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Monday, December 5, 2016
Time for “Tracking” in Post-Secondary Education?
How do politics affect post-secondary education in the United States? Are they truly a meritocracy, or is the system rigged? Will we ever be able to bridge the wealth gap in college education?
These are just some of the questions now on the front burner as we await a Trump Administration. Obama's tenure can be best described as an era focused on college completion. His administration pushed for transparency in the fiscal value of college degrees. He worked with philanthropic organizations to create post-secondary credentials that had meaning and value in the workplace. And in recent years, the Obama administration made great strides for community colleges.
The Trump administration's position on higher education is still not abundantly clear, but it may end up being eclipsed by a focus on creating jobs. Ironically, the creation of jobs and support for four-year education are things that-in American culture-are often mutually exclusive. Trump has promised a $1 trillion infrastructure improvement program; most of the jobs created by such an endeavor would only require a high school diploma.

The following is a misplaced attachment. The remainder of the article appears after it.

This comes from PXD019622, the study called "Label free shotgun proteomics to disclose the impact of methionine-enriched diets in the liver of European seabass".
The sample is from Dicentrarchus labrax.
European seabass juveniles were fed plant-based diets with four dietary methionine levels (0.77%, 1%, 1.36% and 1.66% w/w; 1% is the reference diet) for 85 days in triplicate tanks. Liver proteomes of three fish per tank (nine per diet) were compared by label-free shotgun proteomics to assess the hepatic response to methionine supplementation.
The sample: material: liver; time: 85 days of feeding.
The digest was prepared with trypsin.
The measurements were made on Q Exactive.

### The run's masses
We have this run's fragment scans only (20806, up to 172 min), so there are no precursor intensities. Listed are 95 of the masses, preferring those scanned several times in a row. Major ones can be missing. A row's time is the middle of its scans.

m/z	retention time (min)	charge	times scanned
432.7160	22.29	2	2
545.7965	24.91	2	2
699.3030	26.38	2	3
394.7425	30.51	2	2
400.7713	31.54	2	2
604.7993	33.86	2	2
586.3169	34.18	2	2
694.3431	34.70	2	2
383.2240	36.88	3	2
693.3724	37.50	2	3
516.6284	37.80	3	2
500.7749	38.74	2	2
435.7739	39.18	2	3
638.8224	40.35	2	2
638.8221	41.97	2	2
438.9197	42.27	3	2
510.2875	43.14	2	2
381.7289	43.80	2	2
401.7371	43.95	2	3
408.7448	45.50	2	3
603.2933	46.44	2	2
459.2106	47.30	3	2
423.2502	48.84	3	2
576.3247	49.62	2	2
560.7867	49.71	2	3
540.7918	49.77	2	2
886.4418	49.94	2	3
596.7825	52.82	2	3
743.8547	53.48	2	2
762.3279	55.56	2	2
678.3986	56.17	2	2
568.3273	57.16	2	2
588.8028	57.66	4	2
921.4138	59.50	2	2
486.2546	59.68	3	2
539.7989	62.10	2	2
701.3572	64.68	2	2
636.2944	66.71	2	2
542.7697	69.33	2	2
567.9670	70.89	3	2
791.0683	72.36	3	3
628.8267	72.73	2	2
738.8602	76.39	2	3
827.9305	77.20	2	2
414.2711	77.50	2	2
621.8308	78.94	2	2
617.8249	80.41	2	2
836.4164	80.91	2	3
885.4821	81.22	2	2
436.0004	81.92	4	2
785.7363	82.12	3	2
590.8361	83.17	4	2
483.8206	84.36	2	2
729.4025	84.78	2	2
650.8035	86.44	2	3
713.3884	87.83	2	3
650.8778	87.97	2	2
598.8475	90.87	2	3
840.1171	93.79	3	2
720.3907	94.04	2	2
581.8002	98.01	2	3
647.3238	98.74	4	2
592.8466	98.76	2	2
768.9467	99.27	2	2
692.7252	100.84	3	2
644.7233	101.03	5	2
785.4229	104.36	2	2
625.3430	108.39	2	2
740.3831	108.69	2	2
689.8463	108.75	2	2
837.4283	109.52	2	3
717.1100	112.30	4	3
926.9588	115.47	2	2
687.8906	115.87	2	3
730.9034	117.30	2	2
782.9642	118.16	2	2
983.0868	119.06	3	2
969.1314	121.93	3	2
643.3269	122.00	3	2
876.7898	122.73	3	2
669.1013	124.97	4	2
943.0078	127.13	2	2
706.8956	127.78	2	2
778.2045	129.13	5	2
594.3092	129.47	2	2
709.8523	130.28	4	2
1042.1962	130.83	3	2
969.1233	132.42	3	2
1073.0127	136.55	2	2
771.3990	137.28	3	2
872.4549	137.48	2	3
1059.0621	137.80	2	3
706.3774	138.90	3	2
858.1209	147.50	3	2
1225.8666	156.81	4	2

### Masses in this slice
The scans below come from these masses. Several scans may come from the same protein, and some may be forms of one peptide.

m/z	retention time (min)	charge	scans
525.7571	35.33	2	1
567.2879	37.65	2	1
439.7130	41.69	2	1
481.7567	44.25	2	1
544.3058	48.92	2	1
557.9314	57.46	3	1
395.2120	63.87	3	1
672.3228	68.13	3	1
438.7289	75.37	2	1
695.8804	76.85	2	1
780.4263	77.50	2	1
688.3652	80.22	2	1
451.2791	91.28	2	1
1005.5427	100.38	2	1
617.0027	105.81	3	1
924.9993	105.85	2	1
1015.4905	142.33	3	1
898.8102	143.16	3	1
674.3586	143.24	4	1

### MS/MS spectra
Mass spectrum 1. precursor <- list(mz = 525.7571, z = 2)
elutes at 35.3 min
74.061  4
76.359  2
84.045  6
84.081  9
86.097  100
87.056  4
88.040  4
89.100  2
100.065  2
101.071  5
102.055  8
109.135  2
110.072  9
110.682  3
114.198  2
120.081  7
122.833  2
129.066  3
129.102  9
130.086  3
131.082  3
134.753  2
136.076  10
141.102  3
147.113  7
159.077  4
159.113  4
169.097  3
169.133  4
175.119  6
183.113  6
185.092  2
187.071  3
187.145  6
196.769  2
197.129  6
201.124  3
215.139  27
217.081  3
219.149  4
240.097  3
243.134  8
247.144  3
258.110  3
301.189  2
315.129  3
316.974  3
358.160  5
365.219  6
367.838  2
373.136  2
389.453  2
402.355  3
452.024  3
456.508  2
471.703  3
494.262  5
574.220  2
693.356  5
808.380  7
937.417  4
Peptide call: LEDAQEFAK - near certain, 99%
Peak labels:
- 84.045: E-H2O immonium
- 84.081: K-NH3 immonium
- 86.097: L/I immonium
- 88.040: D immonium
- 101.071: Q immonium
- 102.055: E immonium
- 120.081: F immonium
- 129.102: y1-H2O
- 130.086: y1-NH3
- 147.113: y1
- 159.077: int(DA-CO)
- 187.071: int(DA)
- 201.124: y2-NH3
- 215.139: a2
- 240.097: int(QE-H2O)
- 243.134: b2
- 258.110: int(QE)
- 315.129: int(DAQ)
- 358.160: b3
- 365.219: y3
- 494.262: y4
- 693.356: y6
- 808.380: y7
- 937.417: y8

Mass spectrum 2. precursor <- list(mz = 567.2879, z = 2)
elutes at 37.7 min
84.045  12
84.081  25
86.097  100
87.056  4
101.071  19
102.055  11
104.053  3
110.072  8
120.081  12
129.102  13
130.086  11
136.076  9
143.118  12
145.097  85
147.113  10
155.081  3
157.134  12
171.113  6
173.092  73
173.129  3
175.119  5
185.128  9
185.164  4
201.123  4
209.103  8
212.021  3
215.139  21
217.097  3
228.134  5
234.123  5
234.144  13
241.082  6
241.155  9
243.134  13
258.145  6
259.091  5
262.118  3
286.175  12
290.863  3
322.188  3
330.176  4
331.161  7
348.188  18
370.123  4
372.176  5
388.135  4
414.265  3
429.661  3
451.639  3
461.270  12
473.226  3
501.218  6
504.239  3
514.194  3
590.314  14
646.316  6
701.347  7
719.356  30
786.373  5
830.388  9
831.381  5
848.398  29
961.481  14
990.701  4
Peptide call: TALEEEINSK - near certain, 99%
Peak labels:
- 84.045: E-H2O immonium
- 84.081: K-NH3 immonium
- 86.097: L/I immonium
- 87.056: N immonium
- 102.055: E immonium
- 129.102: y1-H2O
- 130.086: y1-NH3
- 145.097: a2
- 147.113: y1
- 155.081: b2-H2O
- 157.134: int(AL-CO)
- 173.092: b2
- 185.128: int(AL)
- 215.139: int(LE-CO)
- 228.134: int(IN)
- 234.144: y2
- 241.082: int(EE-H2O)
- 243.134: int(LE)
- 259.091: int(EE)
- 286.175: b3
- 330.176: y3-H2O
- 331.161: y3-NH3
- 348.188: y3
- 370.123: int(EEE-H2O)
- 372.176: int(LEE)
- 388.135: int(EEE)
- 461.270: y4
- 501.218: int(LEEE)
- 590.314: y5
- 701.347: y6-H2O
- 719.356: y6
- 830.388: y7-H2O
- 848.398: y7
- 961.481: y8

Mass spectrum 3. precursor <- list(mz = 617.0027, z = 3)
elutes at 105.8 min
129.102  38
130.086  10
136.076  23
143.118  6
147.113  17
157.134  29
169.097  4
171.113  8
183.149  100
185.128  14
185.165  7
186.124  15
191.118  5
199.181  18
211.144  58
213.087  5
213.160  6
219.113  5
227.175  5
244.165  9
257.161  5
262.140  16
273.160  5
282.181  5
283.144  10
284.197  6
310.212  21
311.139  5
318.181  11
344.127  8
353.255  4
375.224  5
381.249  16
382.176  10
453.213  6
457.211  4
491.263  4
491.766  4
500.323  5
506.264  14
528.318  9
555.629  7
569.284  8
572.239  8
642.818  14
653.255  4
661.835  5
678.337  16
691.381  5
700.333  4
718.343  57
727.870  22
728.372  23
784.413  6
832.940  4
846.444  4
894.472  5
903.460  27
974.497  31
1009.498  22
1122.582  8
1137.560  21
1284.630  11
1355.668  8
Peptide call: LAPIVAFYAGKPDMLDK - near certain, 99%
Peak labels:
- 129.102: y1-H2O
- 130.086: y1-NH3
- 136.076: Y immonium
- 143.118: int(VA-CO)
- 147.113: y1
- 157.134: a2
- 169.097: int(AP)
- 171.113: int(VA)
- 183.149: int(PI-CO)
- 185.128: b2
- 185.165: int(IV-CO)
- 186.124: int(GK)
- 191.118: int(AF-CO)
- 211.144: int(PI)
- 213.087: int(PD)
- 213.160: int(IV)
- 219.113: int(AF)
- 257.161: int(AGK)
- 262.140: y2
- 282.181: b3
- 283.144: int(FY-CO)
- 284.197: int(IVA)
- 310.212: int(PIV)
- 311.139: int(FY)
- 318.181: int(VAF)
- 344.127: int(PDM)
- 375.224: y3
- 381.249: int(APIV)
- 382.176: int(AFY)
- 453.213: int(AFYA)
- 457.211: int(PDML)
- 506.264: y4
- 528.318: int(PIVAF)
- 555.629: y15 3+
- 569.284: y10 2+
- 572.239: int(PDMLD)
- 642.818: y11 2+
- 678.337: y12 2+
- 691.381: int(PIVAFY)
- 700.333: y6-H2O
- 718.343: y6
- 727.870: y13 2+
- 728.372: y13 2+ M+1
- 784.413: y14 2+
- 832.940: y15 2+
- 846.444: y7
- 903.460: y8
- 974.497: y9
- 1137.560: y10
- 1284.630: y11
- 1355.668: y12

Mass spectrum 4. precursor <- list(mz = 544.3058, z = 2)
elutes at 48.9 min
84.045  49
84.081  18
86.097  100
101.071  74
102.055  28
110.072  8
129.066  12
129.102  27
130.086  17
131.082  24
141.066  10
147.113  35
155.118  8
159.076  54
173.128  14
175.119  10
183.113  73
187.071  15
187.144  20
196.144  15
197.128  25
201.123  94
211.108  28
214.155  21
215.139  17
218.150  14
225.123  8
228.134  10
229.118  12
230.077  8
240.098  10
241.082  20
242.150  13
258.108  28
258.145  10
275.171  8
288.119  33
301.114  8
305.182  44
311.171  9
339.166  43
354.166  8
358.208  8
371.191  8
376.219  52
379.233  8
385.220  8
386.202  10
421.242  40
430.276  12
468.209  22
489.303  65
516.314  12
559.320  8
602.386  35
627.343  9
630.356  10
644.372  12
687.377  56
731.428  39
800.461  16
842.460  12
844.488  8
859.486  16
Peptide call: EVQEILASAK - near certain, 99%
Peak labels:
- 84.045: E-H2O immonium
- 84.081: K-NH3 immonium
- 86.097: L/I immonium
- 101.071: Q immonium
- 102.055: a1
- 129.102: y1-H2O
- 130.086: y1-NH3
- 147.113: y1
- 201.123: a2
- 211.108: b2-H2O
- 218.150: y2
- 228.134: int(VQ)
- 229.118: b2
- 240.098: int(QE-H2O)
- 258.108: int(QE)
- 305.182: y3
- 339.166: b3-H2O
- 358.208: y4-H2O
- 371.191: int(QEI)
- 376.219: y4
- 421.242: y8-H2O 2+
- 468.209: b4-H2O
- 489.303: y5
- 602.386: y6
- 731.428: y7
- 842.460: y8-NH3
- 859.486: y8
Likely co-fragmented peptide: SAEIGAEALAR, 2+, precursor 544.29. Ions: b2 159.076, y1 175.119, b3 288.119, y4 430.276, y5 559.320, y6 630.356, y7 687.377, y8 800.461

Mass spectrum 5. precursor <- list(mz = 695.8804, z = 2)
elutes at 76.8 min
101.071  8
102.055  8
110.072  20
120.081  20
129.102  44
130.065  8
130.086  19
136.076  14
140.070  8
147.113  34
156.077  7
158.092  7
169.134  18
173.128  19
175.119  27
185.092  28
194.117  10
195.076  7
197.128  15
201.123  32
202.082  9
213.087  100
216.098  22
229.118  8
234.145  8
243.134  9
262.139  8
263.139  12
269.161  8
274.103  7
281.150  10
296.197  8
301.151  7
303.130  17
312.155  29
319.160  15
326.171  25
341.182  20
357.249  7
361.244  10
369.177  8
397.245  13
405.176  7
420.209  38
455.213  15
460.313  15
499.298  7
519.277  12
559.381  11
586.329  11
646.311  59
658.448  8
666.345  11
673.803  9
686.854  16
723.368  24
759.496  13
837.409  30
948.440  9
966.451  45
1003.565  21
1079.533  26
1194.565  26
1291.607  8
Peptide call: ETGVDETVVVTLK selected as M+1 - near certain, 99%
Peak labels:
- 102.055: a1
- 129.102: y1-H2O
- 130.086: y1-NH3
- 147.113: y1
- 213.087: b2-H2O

Which raises the issue of "tracking"-a system common in parts of Europe which typically causes Americans to bristle. Such a system tracks students early on, recognizing that some students will become doctors and some will become plumbers, and that it is equally important to prepare students for both.
This system acknowledges that all students are different, but goes against the grain of the American bootstrap mythology that anyone can reach the mountain top if they just work hard enough. History has proven this to mostly be untrue.
So while a Trump administration will likely (and intentionally) unravel much of the education policy crafted under his predecessor, he may in fact create a professional environment meeting many of the same goals.
It just may be that "success" no longer includes a four-year degree.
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